11 11 Section 2. Track Record of Flows April’s questions on IFAD’s financial flows:  Have Members fulfilled their obligations against IOCs?  What is the actual track record of loan arrears? Content of this section:  Overview of cash flows  Track record of flows: Contributions Contributions Loan reflows and arrears Loan reflows and arrears Investment income Investment income Disbursements Disbursements

12 12 Section 2. Track Record of Flows Cash inflows Cash outflows Loan reflows (principal,interest/ service charges) Contributions Investment income Loan and grant disbursements HIPC foregone reflows Operating expenses and PDFF Overview of cash flows:

13 13 Section 2. Track Record of Flows Track record of contributions (as at Dec 2004): record of encashments compared to deposited IOCs is almost 100%! Track record of encashments compared to deposited IOCs is almost 100%!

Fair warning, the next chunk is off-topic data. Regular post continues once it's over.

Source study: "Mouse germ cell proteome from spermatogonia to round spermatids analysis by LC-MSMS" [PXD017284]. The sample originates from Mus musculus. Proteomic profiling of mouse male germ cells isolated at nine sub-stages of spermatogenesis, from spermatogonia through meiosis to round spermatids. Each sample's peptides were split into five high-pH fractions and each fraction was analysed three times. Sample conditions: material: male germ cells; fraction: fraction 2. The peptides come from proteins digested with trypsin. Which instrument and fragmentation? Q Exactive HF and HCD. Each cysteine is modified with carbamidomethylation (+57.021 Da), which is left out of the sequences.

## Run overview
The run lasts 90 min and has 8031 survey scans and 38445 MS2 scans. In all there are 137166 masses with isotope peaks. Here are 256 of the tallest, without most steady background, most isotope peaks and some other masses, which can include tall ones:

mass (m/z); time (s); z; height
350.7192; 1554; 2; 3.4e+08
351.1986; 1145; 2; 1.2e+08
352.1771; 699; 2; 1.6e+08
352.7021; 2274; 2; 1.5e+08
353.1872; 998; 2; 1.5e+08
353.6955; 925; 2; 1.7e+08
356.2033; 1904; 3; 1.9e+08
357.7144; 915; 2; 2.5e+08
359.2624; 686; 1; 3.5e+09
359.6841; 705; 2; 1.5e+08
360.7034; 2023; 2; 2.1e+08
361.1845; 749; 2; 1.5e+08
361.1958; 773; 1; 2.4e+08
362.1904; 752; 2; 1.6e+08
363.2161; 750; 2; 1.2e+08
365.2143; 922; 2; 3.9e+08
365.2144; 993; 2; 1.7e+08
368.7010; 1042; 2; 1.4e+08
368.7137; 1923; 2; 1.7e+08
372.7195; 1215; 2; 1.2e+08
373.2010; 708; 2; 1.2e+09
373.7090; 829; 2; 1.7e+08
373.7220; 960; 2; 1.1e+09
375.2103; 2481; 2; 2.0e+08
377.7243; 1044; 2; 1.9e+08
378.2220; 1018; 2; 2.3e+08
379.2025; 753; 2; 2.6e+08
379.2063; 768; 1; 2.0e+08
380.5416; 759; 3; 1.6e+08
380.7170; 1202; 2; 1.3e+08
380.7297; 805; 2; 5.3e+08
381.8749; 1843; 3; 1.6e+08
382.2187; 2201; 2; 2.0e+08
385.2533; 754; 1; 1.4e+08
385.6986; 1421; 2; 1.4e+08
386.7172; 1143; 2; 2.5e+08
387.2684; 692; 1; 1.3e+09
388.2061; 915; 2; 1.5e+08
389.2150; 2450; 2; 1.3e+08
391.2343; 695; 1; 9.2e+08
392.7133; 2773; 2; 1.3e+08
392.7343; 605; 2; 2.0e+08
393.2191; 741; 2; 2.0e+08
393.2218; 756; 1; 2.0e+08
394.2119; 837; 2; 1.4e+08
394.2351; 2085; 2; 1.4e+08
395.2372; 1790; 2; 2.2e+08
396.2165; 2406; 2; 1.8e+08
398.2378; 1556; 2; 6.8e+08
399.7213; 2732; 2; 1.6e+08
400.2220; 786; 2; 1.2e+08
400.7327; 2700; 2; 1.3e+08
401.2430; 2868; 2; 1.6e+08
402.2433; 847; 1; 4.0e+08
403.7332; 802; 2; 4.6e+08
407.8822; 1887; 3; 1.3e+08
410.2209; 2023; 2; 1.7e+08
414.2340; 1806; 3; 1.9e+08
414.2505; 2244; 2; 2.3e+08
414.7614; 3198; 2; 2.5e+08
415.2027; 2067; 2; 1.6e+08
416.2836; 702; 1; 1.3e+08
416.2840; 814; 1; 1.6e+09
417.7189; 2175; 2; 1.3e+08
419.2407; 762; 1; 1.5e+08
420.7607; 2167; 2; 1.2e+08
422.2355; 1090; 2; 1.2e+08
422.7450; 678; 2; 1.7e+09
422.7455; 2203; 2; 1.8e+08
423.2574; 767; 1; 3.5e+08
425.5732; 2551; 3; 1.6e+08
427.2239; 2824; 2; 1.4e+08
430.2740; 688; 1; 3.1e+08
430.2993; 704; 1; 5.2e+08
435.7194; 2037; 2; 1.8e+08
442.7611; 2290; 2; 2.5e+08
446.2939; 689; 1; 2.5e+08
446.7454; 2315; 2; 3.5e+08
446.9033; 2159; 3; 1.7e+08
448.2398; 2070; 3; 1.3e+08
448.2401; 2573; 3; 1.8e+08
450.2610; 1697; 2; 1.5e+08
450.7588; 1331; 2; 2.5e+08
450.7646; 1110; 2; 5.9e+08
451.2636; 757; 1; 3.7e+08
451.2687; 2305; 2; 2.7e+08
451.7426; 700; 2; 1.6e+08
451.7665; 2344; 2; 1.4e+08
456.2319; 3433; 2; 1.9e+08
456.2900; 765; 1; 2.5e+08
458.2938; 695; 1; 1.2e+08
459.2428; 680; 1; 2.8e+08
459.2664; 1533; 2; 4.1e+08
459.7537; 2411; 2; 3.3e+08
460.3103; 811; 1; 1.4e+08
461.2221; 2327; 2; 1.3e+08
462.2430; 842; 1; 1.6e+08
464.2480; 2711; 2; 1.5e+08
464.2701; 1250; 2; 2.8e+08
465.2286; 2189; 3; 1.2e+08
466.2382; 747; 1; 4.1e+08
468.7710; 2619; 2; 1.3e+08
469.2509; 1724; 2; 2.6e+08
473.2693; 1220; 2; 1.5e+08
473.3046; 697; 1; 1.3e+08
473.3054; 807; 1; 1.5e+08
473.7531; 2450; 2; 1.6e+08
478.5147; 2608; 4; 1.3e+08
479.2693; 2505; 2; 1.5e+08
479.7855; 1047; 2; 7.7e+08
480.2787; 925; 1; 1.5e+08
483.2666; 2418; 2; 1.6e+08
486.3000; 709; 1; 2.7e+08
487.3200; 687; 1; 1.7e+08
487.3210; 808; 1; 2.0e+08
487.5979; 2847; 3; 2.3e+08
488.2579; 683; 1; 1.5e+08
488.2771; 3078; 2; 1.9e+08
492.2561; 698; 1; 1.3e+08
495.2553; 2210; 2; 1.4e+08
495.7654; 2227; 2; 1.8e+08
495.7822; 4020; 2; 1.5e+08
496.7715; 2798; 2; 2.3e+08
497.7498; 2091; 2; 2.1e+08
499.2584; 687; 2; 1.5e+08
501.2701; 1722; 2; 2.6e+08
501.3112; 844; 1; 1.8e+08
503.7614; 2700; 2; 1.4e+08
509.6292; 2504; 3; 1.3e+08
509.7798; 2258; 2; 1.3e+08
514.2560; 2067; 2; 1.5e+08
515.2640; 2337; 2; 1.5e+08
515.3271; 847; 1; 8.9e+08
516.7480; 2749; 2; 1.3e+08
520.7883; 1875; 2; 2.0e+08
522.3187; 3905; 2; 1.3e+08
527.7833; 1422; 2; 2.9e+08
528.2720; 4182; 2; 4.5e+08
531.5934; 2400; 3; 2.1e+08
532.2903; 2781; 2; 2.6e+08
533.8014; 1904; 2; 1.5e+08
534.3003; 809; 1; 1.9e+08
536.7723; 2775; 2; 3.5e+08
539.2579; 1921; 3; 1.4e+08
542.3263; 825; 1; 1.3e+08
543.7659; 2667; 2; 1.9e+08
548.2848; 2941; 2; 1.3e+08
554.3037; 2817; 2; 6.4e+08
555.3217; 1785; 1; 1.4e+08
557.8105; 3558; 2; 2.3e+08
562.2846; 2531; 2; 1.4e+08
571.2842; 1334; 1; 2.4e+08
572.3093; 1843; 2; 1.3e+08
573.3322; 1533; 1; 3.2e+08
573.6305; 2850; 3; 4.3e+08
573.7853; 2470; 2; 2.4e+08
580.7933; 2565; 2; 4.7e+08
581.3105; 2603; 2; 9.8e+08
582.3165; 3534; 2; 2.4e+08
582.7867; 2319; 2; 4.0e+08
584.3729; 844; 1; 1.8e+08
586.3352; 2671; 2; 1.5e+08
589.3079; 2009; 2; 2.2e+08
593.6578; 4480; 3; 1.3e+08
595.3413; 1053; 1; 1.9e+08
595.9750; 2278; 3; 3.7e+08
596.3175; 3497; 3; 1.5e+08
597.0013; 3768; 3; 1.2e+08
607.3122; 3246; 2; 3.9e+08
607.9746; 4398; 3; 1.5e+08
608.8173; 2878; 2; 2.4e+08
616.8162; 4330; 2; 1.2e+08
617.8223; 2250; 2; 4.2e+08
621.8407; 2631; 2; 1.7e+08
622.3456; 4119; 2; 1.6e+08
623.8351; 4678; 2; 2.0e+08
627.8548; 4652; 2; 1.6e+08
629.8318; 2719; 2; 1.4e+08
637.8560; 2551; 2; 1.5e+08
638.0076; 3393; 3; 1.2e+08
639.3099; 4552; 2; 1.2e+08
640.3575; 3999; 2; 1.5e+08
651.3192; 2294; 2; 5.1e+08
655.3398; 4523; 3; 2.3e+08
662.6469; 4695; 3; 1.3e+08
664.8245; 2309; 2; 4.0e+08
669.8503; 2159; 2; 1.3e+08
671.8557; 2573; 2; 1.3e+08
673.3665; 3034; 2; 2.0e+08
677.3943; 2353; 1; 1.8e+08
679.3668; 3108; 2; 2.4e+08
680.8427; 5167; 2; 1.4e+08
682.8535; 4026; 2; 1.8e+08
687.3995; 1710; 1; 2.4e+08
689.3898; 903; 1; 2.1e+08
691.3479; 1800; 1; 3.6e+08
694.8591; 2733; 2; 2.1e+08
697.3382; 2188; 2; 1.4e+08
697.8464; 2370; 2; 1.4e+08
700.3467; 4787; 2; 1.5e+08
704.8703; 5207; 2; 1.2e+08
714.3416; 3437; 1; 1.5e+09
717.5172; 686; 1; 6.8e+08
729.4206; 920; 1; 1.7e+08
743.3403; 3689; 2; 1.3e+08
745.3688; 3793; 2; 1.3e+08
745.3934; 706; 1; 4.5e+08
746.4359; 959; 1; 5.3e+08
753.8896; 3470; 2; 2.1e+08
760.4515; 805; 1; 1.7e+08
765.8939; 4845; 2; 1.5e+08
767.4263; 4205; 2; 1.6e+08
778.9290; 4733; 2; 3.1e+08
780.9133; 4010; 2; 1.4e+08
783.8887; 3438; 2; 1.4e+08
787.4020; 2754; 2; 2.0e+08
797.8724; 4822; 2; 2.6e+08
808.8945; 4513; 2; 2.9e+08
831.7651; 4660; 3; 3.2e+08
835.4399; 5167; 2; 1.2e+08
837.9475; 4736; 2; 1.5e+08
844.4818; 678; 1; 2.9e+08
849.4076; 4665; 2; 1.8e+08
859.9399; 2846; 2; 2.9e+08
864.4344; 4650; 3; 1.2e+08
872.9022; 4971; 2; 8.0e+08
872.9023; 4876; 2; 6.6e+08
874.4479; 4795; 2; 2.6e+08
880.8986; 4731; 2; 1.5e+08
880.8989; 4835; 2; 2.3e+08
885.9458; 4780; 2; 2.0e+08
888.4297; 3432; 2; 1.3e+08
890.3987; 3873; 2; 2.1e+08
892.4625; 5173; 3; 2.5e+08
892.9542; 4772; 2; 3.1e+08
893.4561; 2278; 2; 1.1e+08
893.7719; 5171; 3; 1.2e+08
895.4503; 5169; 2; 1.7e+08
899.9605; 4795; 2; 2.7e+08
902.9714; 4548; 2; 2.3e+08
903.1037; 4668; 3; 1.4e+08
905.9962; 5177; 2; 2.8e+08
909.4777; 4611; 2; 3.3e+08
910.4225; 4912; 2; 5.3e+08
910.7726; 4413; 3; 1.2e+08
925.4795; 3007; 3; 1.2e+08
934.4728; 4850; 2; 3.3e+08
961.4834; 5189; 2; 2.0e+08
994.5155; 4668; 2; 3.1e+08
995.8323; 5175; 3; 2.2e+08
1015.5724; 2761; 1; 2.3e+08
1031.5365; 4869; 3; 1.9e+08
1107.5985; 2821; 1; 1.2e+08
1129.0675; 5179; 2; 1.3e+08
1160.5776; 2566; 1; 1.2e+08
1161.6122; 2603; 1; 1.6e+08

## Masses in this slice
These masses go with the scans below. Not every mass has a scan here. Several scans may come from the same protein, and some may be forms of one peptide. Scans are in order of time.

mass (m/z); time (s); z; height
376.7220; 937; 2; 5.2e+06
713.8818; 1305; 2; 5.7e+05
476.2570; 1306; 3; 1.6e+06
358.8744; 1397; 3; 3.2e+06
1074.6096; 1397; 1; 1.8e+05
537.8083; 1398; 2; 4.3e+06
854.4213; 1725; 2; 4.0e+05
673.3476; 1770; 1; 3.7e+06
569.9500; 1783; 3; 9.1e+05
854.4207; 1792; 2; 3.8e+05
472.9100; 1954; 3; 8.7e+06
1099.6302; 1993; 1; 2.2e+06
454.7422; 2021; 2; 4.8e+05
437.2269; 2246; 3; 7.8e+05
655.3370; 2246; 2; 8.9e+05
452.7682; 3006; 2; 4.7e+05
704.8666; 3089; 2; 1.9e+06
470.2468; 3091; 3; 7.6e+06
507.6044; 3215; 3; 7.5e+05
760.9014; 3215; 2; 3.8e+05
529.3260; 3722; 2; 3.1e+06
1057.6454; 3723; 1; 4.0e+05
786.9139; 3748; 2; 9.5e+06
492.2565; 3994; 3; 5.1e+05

14 14 Section 2. Track Record of Flows Track record of loan reflows:  In 2004, loan reflows reached the level of USD 220 M (of which 78% principal repayment and 22% interest/service charges) Loan reflows have represented a stable and growing cash inflow

15 15 Section 2. Track Record of Flows Track record of loan arrears (of 75 days or more):  At Dec 2004, total arrears amount USD 81 M a), representing 3.1% of total amounts billed of total amounts billed  83% of arrears is concentrated in only five countries Total loan arrears are very low (3.1 % of total billed) and are concentrated in only few countries a) USD 12 M is covered by HIPC debt relief

16 16 Section 2. Track Record of Flows Track record of investment income:  Stable expected return of 3.5% with current investment policy Track record of disbursements:  Total loan and grant disbursements reached USD 332 M in 2004

17 17 Section 2. Track Record of Flows Summary of IFAD’s track record of flows:  The proposal to include IOCs receivables and a portion of loan reflows in the committable resources is supported by:  Excellent track record (almost 100%) of encashments compared to deposited IOCs  Stable and growing loan reflows  Very low loan arrears (at 3.1% of total billed) concentrated in only few countries